Indian villages are treasure troves of tales. There are a million stories buried within them, that are waiting to be unearthed. But, it is unbelievable that two foreign research scholars who spent only a year in one of those unrecognizable villages of India could spin such a brilliant tale about it. Palanpur, in the words of Jean Dreze, is a “nondescript village” in Moradabad district in Uttar Pradesh. Jean is one of the two authors of the book, ‘Rumble in a Village’, published recently by Aleph Book Company. He along with Luc Leruth documents life as it was in the 1900s in the village of Palanpur where Jean stayed as a part of his research work. Both Jean and Luc are former scholars from the Indian Statistical Institute (New Delhi) and continue to be associated with India in many ways.
The story begins as a murder mystery which compels Anil Singh, a banker in London to return to his father’s village – Palanpur. The murder is only a premise to take the readers to Palanpur. The main plot unravels after you arrive in the village. The story jumps across different timelines as it traces the history of four families over three generations and the dynamics of three castes – the Thakurs, the Muraos, and the Dalits. What is more interesting is most of the characters lived and some still continue to live in Palanpur. The book retained the original name for some of the characters and even has a photograph featuring a few.
I must credit the authors for their keen eyes which makes the book a very entertaining read starting from Anil’s train journey to Palanpur. Anil’s experience with the Indian railways will stir quite a bit of nostalgia in the readers. The unusual camaraderie, the unnerving questions from fellow travellers, the droplets of spit that hit your face from the window next are just too familiar. I was amused to learn how the railway station in Palanpur came to be named as Jargaon. The book brilliantly chronicles the arrival of the railways and how it changed the lives of the Palanpuris in some unfathomable ways.
The caste politics and the poverty that the book brings out will not surprise you if you are one of those who were raised in an Indian village. But you will be intrigued to learn what changed and what remained unaltered in this ugly game. While the Palanpuris evolved a little when it came to agriculture, they still preferred to have a temple built before fixing the dilapidated school. I can assure you, this mindset hasn’t changed even in 2020 in many of our villages. The worst part, however, was that the Palanpuris seemed to have remained immovable about educating and empowering their women. Like the authors’ rightly point out through Pat’s research, financial independence for women meant a degradation of their stature.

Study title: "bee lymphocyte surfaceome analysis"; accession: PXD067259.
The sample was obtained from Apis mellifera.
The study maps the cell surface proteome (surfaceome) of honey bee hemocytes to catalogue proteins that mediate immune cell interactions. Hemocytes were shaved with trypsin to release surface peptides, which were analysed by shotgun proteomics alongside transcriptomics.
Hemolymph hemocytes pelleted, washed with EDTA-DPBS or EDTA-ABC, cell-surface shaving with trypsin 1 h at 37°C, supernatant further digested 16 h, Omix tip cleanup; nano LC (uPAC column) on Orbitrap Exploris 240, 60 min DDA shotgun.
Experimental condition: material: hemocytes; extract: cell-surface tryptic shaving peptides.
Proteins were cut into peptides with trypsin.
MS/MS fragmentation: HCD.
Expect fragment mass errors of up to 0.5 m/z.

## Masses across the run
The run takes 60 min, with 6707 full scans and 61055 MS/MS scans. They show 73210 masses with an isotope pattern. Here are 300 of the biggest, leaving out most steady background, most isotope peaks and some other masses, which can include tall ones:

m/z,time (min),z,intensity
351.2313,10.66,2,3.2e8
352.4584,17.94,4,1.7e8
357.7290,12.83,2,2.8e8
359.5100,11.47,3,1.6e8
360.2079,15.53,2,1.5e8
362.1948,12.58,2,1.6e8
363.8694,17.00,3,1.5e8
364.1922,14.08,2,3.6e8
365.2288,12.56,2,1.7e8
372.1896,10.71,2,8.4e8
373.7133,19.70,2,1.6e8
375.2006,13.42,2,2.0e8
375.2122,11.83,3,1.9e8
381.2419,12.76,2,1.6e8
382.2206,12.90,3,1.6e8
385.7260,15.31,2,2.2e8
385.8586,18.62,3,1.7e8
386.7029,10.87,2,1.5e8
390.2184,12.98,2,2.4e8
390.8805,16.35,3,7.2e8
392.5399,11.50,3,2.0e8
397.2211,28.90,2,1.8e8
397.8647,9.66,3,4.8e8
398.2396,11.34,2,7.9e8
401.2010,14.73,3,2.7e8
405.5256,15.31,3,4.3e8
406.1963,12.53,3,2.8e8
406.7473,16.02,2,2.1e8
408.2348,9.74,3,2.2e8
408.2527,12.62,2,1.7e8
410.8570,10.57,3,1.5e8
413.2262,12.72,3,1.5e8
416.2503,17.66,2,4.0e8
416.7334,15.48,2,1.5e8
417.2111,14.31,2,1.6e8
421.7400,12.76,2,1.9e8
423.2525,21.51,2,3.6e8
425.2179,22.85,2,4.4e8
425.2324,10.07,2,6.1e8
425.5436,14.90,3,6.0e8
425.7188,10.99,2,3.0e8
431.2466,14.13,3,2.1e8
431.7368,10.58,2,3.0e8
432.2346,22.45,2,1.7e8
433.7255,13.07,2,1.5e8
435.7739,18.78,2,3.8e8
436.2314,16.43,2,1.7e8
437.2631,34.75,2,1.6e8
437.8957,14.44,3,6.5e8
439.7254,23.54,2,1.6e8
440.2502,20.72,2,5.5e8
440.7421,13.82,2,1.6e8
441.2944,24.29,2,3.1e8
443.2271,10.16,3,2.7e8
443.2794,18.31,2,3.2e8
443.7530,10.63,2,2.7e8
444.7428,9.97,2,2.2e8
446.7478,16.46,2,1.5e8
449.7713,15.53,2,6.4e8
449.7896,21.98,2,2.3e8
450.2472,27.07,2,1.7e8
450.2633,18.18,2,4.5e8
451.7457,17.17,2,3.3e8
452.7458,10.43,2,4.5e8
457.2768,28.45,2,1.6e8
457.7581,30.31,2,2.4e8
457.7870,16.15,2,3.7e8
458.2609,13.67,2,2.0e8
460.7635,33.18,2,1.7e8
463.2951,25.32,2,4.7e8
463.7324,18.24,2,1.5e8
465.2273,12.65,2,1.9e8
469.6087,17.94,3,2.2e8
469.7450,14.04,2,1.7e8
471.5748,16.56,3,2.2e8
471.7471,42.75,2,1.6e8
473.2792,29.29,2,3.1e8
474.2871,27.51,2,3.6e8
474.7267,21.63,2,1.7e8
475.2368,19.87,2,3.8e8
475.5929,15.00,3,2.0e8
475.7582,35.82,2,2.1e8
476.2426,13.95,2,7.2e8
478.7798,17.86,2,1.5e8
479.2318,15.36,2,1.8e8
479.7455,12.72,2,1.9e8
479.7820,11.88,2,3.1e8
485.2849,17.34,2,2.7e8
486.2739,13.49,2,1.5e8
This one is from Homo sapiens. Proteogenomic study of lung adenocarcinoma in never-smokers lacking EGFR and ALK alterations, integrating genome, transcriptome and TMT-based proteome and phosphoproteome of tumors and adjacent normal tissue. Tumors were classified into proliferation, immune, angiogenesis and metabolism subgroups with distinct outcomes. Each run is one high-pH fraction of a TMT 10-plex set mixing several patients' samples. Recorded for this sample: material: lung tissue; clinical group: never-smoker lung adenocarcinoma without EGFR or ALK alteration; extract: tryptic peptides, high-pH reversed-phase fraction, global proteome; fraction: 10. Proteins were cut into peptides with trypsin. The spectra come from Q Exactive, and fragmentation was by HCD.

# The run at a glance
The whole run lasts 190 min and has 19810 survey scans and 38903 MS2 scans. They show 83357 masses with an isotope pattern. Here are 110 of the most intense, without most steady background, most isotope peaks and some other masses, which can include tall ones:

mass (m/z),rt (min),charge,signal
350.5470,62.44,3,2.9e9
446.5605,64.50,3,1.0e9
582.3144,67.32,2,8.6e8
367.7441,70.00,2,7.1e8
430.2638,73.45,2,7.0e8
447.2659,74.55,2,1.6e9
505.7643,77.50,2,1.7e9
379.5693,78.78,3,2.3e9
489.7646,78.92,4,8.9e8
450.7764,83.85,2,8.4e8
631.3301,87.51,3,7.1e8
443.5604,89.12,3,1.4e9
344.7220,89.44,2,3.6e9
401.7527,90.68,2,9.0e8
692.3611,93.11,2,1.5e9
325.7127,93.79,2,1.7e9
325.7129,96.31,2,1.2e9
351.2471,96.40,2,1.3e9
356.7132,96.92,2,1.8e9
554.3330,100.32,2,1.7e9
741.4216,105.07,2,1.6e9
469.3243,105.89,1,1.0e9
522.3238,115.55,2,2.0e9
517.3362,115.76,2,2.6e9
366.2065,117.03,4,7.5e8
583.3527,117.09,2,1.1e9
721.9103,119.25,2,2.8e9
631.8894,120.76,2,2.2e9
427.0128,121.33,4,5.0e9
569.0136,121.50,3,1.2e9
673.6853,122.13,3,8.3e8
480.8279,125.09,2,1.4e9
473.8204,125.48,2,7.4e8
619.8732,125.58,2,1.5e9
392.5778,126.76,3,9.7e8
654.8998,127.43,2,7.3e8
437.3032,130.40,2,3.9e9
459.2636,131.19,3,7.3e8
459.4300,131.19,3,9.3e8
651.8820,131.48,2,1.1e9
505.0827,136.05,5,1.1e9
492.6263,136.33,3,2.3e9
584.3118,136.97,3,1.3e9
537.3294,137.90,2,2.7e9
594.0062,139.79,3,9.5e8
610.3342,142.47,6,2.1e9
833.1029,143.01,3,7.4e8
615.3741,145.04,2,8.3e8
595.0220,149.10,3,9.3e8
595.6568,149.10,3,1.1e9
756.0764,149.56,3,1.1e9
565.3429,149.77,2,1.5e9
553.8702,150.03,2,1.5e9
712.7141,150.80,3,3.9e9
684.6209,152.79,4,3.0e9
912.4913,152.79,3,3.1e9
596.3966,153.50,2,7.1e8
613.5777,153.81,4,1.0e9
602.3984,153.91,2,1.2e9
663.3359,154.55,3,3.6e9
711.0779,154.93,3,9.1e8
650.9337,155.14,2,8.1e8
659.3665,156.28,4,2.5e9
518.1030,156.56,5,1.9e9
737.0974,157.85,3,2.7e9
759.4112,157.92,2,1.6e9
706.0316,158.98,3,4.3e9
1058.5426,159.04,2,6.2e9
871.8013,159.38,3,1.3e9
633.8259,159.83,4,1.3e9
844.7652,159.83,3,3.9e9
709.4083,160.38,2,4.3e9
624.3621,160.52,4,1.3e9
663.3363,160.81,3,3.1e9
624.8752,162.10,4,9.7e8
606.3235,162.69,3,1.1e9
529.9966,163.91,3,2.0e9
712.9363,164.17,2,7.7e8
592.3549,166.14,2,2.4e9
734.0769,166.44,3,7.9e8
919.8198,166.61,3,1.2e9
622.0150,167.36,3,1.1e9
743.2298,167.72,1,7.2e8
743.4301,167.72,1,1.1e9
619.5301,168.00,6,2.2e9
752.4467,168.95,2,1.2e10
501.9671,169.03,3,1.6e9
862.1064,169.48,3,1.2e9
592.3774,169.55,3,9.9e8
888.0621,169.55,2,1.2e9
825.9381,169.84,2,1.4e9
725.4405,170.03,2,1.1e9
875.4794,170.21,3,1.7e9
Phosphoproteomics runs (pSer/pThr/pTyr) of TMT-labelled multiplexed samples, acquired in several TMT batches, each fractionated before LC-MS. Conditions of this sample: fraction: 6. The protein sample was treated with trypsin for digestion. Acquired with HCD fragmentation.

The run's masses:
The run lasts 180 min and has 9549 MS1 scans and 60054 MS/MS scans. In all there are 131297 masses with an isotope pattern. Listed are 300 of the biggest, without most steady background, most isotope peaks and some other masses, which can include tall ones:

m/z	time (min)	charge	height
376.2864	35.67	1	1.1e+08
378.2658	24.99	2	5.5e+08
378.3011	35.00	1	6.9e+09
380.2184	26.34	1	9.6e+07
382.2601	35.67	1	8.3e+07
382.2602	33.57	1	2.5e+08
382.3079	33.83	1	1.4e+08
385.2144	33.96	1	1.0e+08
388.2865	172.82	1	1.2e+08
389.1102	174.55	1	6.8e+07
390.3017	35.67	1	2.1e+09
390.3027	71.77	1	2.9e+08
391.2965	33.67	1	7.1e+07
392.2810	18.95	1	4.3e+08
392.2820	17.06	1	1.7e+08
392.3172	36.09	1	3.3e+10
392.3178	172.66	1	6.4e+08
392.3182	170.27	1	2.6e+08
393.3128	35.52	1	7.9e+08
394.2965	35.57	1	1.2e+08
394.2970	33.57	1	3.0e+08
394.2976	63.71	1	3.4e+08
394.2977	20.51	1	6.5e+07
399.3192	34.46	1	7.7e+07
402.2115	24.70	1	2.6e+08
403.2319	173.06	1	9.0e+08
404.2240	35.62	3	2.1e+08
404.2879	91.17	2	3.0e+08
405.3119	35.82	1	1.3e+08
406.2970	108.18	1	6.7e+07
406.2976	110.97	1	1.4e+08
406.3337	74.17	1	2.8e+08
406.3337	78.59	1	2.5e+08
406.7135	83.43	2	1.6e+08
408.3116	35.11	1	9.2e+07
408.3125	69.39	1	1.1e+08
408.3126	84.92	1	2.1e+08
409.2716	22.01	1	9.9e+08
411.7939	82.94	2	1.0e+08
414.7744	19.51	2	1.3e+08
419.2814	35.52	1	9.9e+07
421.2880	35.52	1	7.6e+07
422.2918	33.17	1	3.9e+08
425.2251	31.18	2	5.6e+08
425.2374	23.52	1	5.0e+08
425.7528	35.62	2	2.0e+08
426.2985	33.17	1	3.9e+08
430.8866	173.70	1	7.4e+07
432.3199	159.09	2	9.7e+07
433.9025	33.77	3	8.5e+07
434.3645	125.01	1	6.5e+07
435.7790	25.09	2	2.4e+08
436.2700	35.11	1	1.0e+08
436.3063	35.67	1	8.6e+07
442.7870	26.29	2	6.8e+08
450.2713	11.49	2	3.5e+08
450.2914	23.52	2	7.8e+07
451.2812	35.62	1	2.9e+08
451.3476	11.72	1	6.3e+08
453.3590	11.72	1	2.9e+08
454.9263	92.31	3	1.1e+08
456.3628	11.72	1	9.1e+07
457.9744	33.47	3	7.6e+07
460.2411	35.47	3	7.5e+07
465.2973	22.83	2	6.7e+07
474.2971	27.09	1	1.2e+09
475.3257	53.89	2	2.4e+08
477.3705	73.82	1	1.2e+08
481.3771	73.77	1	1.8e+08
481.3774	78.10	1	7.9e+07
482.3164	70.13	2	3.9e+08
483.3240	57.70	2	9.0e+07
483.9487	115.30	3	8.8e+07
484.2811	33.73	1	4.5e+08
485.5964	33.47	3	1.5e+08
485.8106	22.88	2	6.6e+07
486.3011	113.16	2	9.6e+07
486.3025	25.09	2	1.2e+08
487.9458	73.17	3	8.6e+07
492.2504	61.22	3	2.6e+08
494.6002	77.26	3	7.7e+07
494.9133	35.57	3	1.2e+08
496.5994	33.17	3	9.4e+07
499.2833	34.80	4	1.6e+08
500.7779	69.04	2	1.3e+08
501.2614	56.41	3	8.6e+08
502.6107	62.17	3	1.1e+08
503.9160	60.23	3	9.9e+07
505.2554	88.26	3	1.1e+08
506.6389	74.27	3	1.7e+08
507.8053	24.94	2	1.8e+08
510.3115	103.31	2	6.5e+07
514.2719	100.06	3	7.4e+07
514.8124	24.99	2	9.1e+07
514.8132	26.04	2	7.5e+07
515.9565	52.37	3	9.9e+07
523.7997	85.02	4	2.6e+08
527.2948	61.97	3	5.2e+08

The book effortlessly documents the many little things that truly captures the spirit of Palanpur. The Thakurs and their love for guns, the obsession and the pride that came with becoming a soldier, their marriages and illicit affairs, the village council meetings and corruption that happens at various levels, child mortality and more. The story doesn’t do much about solving a murder mystery but it does in educating you about Indian bureaucracy. While the truth is rather disturbing, Jean and Luc get us through with a little humour. The whole episode of ADO, BDO, CDO, DDO, EDO and more is absolutely hilarious. And then there is Babu and his goat. The innocence and ignorance of these villagers offer you a hearty laugh, but you know that they aren’t as meek as you imagine them to be. Given the opportunity, they are quite capable of crime and treachery.
After a few chapters, I was confused with who is who thanks to the non-linear narration and characters from three different generations. I also did not see any value in the character of the Captain who is shrouded with mystery. But I didn’t need to bother too much about these difficulties because they didn’t matter. What mattered was Luc and Jean transported you to Palanpur and let you live among the Palanpuris and witness it all for real. I didn’t feel the urge to rush through the pages as one would do with murder stories. Instead, I soaked myself in every page, with every detail and the experience that the book had to offer. To me, it felt and read like a bright morning in a beautiful village.